Fig. 48. Black rat tibiae. Healthy, modern specimen (right), compared with specimen (00,401.2) from the Emanuel Point Ship (left) showing pathological changes suggestive of rickets. Both are immature specimens. Drawings by Kate Armitage.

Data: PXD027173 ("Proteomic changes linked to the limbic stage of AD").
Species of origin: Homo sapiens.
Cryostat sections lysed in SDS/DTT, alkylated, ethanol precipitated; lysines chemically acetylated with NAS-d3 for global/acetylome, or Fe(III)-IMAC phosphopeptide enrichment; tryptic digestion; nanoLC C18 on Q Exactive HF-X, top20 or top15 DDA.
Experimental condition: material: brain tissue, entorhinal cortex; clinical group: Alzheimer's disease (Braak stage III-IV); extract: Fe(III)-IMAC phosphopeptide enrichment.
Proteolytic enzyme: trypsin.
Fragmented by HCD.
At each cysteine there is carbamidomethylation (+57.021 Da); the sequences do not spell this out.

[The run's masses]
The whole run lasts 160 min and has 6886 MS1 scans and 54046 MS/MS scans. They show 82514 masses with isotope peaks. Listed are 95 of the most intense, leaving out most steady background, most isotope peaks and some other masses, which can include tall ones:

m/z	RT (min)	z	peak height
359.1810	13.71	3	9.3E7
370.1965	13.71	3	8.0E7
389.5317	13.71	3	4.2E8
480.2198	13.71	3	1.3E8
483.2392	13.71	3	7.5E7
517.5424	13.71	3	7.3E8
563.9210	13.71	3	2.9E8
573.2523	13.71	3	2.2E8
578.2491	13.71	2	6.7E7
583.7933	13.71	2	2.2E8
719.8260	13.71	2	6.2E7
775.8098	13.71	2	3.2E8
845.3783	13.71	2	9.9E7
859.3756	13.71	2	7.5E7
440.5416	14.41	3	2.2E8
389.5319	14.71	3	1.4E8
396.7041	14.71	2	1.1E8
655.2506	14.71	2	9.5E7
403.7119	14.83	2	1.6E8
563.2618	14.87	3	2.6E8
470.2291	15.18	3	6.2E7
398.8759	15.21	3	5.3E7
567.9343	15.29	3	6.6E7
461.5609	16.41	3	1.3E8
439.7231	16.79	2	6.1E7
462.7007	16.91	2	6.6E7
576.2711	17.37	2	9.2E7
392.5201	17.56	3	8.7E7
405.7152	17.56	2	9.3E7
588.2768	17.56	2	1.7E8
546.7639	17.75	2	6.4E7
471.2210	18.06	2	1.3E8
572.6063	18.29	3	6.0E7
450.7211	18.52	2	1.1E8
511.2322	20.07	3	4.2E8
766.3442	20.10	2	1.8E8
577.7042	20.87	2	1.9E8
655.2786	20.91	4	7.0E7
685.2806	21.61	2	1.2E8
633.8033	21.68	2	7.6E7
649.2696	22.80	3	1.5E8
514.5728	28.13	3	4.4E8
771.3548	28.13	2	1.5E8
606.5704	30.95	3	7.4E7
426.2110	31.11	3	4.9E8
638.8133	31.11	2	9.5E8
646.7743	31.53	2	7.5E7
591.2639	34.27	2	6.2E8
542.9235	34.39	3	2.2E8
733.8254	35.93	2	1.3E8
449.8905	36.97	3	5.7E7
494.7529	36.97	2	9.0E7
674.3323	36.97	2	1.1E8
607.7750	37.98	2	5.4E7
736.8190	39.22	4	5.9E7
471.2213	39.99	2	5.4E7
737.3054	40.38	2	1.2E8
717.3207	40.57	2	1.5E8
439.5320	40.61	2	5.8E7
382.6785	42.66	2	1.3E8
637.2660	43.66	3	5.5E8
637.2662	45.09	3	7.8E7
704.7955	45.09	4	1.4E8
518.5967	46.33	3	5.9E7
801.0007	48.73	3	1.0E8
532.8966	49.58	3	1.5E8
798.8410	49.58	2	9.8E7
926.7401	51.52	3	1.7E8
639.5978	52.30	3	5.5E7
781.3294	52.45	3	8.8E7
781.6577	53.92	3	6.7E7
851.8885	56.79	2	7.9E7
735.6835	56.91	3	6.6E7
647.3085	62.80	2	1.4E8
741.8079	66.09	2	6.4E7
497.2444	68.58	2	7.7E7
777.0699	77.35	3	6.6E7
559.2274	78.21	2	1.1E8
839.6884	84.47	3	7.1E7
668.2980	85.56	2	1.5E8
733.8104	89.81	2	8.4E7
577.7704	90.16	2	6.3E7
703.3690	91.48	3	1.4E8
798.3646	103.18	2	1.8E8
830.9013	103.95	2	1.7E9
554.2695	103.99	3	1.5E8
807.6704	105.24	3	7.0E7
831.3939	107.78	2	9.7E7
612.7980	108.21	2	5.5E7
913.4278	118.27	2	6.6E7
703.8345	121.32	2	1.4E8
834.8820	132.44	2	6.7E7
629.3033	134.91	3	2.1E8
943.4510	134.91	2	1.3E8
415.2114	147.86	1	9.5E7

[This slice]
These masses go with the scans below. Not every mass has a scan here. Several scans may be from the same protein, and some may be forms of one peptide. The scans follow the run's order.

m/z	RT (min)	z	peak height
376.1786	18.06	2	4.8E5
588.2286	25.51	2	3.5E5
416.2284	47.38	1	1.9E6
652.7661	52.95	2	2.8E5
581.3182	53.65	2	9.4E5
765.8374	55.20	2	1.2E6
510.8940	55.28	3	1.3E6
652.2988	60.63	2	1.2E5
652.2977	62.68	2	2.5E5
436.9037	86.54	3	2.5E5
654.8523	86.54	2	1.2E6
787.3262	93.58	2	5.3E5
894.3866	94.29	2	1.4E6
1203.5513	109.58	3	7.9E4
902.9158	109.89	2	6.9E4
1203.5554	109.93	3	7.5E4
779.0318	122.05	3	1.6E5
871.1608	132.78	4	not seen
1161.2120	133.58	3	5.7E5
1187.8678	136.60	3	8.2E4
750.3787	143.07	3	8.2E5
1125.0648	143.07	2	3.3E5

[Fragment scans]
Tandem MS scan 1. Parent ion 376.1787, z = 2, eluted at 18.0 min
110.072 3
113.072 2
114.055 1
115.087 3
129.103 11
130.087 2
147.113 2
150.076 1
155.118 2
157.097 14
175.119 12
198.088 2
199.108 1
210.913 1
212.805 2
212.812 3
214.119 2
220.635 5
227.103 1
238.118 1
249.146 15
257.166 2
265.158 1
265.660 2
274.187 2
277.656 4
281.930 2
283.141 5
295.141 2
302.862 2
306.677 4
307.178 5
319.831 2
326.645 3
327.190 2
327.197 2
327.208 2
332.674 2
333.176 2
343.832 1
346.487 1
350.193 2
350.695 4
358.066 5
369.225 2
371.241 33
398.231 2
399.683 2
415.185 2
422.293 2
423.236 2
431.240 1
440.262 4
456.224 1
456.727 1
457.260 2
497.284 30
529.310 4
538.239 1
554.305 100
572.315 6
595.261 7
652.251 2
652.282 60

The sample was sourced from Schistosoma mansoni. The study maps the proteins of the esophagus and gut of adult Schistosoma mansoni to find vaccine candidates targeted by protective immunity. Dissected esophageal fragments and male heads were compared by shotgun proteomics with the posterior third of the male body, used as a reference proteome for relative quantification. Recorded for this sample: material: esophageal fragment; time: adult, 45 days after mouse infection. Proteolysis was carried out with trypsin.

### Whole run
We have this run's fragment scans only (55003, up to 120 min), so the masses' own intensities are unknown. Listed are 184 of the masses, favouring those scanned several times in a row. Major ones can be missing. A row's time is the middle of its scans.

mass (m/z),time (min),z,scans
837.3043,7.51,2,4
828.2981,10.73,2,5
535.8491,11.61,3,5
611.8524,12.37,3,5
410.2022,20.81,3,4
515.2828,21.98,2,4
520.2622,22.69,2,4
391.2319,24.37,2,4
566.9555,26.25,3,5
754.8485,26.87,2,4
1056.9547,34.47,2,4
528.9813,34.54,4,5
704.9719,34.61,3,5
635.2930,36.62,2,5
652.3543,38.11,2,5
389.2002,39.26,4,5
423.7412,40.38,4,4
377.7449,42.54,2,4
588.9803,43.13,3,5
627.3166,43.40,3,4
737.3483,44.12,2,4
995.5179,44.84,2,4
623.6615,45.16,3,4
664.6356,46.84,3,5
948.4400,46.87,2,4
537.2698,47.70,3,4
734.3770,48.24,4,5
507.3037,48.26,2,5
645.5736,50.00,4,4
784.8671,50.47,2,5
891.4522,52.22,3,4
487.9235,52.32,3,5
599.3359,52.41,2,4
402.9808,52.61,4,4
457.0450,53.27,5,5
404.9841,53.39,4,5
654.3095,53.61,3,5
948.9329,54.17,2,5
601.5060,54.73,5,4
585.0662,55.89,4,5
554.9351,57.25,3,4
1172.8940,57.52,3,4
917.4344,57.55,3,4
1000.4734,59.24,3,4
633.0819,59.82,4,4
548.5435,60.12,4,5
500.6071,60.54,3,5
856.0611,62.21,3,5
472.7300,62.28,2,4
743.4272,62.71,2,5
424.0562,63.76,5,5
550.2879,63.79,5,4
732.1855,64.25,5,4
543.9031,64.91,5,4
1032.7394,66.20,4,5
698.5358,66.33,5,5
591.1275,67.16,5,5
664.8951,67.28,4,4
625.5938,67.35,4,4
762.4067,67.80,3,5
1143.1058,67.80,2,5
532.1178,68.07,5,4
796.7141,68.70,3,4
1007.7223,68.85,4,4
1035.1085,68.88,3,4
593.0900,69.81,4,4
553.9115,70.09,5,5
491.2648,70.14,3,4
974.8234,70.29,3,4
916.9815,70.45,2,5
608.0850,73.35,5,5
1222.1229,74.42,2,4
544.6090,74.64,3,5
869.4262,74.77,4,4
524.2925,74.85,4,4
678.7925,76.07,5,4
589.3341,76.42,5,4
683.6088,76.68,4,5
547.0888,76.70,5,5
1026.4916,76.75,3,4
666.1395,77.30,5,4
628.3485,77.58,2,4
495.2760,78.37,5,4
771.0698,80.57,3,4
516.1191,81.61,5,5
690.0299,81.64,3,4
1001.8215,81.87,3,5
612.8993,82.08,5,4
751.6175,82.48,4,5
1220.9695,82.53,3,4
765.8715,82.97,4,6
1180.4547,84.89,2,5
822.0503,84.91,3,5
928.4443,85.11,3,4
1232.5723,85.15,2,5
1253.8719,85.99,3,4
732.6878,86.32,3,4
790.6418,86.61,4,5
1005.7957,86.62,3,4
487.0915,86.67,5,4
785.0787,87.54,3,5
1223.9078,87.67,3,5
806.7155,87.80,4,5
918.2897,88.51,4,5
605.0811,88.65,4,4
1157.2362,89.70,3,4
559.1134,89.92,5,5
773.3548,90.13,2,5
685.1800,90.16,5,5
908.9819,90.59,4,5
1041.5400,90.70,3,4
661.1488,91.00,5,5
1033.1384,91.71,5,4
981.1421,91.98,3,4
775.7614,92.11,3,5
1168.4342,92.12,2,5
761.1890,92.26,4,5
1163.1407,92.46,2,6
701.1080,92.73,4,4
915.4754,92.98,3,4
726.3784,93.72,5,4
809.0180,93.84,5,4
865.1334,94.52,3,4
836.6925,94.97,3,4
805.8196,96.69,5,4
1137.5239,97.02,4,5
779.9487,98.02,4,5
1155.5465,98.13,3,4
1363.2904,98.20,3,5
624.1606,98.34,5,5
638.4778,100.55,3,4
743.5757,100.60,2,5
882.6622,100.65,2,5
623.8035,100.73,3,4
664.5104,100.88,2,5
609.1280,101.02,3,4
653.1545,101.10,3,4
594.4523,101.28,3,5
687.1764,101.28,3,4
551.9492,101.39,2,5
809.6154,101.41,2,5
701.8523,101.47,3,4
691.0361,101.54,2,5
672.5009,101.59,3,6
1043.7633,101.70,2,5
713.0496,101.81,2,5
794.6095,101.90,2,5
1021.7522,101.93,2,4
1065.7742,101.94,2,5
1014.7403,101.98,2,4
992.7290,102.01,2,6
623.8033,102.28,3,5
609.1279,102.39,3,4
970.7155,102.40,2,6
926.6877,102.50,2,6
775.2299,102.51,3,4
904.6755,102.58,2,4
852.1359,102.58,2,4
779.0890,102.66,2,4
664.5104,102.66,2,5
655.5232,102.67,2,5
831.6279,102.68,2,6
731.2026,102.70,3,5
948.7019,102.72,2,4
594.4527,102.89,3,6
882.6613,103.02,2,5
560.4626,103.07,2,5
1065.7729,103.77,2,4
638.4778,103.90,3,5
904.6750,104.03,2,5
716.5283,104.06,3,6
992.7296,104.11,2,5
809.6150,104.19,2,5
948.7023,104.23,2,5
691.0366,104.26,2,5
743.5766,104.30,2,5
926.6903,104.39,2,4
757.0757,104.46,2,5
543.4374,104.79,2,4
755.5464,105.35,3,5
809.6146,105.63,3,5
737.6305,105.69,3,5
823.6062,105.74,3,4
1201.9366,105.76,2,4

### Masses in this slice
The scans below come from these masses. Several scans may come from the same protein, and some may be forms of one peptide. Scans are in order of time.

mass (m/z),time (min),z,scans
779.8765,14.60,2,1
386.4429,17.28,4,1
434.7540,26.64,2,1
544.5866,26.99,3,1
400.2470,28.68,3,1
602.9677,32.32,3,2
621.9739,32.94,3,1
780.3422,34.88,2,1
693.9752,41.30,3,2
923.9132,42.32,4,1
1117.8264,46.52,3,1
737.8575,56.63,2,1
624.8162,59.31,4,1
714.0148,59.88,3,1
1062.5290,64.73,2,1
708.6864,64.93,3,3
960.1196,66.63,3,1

During the examination of the rodent material, it was noticed that six limb bones, “all from very young (immature) rats, are noticeably stunted (i.e., abnormally shortened) and have a distinctive, abnormally “flaring”or ”cup-like” outgrowth of the end of the shaft; either proximally or distally, depending on the type of skeletal element involved (Armitage 1995a:20).” These pathological changes are typically associated with rickets, as discussed by Baker and Brothwell (1980:49).